Why do we need the quantity Momentum, when we have the quantities like Force and Energy? Isn't it possible to substitute the usage of Momentum with equivalent of Force and Energy?

QuestionsCategory: Classical MechanicsWhy do we need the quantity Momentum, when we have the quantities like Force and Energy? Isn't it possible to substitute the usage of Momentum with equivalent of Force and Energy?
2 Answers
Ajinkya Ranade answered 4 years ago

In most Hamiltonian and Lagrangian formulations, we use Canonical momentum and not just the momentum, which is slightly different.
Momentum and position (or p and q) are implicitly related to the Hamiltonian of a system, while force itself is dependent on the rate of change of momentum. Momentum is a more fundamental quantity rather than force and energy.
There are also cases where a body can have non-zero momentum and zero force, or vice versa.
 
Also, as you move towards quantum mechanics and relativistic mechanics, momentum becomes much more important. For instance, the Heisenberg Uncertainty Principle also relates position and momentum of a body, while energy is related to  time.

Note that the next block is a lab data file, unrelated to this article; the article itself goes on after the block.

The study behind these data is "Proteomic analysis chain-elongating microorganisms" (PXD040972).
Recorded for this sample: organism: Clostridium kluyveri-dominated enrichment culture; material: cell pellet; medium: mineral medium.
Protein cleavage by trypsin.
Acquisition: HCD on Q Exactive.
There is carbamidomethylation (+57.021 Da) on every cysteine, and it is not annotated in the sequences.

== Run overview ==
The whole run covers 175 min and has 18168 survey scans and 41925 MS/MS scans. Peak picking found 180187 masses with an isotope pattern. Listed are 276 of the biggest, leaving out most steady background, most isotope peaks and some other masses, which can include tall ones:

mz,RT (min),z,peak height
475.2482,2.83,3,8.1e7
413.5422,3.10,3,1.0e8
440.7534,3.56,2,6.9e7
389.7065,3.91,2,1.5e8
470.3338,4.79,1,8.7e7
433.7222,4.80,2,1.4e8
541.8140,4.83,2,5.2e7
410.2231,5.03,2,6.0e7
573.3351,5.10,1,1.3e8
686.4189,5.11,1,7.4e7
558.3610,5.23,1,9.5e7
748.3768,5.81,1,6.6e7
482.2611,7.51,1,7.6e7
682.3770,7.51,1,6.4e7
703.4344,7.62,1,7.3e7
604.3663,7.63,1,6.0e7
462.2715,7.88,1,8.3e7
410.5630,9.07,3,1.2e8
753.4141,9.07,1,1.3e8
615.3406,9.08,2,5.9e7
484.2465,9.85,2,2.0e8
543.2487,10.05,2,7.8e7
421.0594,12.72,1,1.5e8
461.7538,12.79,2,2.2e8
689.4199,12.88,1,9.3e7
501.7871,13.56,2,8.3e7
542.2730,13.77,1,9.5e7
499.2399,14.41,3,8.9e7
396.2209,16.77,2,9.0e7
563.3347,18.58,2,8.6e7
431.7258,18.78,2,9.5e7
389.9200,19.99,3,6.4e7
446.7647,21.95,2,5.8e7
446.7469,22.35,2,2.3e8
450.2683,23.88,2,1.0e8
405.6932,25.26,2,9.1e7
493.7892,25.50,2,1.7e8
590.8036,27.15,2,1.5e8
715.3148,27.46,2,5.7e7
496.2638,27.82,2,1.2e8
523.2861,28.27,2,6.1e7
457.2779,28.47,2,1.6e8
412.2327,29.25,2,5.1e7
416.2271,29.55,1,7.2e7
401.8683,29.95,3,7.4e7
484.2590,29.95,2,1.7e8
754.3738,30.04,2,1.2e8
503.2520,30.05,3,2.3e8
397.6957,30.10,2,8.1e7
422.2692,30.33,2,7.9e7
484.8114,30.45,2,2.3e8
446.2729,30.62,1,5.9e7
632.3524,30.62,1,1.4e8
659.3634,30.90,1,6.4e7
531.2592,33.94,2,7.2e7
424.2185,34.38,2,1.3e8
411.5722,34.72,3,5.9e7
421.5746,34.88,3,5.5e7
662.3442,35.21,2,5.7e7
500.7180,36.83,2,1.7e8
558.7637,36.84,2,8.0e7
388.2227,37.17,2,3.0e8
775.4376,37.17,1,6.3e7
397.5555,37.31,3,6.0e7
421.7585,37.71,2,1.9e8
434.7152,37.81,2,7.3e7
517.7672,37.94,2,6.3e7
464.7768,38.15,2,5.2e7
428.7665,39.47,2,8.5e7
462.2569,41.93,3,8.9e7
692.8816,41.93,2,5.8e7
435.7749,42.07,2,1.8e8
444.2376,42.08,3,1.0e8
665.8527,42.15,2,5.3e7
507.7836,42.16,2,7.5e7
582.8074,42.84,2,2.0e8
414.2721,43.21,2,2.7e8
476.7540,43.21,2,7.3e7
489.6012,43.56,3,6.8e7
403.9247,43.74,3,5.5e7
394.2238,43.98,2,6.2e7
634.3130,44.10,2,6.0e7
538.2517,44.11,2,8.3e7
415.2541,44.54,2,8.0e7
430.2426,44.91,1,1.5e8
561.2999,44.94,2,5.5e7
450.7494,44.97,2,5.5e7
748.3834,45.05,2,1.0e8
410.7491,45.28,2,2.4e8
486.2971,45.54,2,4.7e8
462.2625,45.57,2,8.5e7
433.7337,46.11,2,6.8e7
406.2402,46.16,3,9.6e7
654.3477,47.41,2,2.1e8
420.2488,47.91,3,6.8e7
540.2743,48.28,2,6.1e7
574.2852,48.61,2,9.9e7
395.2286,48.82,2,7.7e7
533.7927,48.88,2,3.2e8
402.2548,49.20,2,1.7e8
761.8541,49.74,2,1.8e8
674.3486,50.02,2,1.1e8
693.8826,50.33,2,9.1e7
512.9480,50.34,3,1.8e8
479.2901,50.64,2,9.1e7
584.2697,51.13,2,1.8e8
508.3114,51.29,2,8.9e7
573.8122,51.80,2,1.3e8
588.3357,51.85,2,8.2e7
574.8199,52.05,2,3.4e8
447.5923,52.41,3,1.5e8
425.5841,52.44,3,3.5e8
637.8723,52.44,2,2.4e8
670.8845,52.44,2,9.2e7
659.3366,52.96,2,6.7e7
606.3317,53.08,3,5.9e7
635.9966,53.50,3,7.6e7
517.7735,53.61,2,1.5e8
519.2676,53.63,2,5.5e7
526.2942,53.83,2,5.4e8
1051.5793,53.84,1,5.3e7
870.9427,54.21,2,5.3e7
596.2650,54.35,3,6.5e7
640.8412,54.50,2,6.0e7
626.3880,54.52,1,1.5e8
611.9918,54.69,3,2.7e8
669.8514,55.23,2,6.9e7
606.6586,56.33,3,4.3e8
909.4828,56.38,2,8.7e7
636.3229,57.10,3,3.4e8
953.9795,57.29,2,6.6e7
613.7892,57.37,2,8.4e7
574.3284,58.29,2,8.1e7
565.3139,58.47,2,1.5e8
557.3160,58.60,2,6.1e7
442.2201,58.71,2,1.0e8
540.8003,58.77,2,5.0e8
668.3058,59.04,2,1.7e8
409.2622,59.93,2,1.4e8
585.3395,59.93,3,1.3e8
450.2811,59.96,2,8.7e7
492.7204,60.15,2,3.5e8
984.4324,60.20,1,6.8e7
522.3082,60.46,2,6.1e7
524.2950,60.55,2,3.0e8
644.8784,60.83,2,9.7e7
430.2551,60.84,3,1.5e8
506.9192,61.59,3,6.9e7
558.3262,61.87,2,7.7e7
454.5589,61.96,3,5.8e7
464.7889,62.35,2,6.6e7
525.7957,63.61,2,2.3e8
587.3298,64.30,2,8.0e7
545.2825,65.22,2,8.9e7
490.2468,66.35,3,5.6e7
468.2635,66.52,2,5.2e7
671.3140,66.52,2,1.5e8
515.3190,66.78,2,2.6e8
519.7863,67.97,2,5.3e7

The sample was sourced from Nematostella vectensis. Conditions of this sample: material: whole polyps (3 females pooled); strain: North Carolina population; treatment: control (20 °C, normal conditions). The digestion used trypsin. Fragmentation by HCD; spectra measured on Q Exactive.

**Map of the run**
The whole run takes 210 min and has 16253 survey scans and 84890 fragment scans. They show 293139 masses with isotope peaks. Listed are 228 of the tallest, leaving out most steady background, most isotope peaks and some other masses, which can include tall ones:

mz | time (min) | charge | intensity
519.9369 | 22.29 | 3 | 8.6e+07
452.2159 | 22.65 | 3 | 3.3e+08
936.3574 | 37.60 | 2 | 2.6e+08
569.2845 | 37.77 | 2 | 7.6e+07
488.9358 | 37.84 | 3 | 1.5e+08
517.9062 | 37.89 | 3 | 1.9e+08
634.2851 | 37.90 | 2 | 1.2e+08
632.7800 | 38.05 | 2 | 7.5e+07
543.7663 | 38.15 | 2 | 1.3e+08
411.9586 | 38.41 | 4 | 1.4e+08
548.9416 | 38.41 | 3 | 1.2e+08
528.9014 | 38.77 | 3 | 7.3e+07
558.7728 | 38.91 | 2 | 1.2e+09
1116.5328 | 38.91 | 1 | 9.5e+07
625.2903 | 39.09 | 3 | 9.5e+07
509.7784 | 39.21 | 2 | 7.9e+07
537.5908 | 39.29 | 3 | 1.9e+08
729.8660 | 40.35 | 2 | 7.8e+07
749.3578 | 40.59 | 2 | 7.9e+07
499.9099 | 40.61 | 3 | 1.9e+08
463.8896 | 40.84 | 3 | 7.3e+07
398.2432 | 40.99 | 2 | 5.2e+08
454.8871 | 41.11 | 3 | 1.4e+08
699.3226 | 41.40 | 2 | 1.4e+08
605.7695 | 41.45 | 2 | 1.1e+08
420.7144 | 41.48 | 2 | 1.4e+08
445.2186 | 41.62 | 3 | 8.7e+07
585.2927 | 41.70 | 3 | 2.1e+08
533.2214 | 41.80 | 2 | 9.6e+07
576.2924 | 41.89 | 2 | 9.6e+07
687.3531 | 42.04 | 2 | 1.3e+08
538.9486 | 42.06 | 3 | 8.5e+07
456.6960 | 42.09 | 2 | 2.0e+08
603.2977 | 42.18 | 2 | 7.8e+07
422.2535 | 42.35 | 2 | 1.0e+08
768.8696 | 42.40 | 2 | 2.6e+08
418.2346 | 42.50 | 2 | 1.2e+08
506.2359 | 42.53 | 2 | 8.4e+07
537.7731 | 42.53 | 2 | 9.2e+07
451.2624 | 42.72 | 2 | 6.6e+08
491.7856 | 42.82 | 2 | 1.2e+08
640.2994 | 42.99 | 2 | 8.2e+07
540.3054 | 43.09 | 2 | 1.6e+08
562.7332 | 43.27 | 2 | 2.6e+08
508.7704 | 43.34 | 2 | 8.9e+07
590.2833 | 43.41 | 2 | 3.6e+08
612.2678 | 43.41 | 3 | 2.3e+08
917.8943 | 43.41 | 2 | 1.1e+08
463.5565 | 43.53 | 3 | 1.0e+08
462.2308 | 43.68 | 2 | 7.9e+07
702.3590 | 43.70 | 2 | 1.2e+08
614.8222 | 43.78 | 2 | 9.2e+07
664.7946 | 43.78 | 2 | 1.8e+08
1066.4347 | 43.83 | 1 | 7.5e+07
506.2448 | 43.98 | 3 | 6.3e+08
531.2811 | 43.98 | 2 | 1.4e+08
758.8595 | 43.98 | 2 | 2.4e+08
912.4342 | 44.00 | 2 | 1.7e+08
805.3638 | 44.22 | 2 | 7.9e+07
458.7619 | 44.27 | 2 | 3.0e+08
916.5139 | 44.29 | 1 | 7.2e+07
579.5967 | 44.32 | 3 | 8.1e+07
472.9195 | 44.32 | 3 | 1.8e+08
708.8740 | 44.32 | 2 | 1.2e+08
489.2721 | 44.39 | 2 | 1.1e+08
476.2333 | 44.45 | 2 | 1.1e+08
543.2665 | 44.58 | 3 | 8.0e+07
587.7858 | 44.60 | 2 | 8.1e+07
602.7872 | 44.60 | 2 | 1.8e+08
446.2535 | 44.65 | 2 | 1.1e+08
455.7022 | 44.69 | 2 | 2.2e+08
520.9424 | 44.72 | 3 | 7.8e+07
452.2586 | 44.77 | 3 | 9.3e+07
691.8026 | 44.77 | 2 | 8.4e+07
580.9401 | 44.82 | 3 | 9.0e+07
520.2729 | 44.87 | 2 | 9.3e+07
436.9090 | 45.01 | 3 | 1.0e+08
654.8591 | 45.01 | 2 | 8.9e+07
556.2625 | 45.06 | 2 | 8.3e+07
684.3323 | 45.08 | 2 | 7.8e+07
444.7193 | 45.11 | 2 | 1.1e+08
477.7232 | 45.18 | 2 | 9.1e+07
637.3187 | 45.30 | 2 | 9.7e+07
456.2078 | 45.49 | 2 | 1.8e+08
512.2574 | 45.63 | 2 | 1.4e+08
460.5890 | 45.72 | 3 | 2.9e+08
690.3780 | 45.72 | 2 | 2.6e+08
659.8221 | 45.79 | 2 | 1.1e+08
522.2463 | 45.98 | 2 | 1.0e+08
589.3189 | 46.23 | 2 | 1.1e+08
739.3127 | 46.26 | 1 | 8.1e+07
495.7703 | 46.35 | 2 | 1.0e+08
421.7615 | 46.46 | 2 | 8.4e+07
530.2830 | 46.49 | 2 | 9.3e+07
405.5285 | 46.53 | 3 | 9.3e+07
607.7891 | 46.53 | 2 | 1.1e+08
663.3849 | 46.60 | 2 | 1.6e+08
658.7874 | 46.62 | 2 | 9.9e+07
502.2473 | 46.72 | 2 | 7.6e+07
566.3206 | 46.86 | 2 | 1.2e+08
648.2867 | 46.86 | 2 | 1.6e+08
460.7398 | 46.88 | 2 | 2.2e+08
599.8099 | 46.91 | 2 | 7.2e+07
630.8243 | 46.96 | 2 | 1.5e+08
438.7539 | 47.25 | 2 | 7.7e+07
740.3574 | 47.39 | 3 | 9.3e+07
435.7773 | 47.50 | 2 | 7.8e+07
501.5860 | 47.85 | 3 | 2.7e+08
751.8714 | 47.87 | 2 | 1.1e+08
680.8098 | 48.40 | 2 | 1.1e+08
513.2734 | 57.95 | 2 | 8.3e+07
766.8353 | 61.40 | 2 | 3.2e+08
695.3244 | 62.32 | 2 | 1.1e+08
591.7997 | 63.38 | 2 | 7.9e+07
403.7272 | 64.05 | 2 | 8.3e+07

And momentum is fundamentally linked to energy, and not force.

Profile photo of HarishchandraHarishchandra replied 4 years ago

There are also cases where a body can have non zero momentum and zero force or vice versa .
In this statement can you explain me vice versa case by giving one example.

Profile photo of Partha Pratim DekaPartha Pratim Deka answered 4 years ago

In Physics, any quantity we define must have some physical significance. Momentum is a fundamental quantity as it describes combined action of mass and velocity. It actually helps us to understand the individual contributions of mass and velocity to the impact made by a body. It’s also one of the fundamental constants of motion. The previous answer also carries its huge importance. And if you are still not satisfied, ask yourself this simple question
“We have velocity and time, then why do we define length?”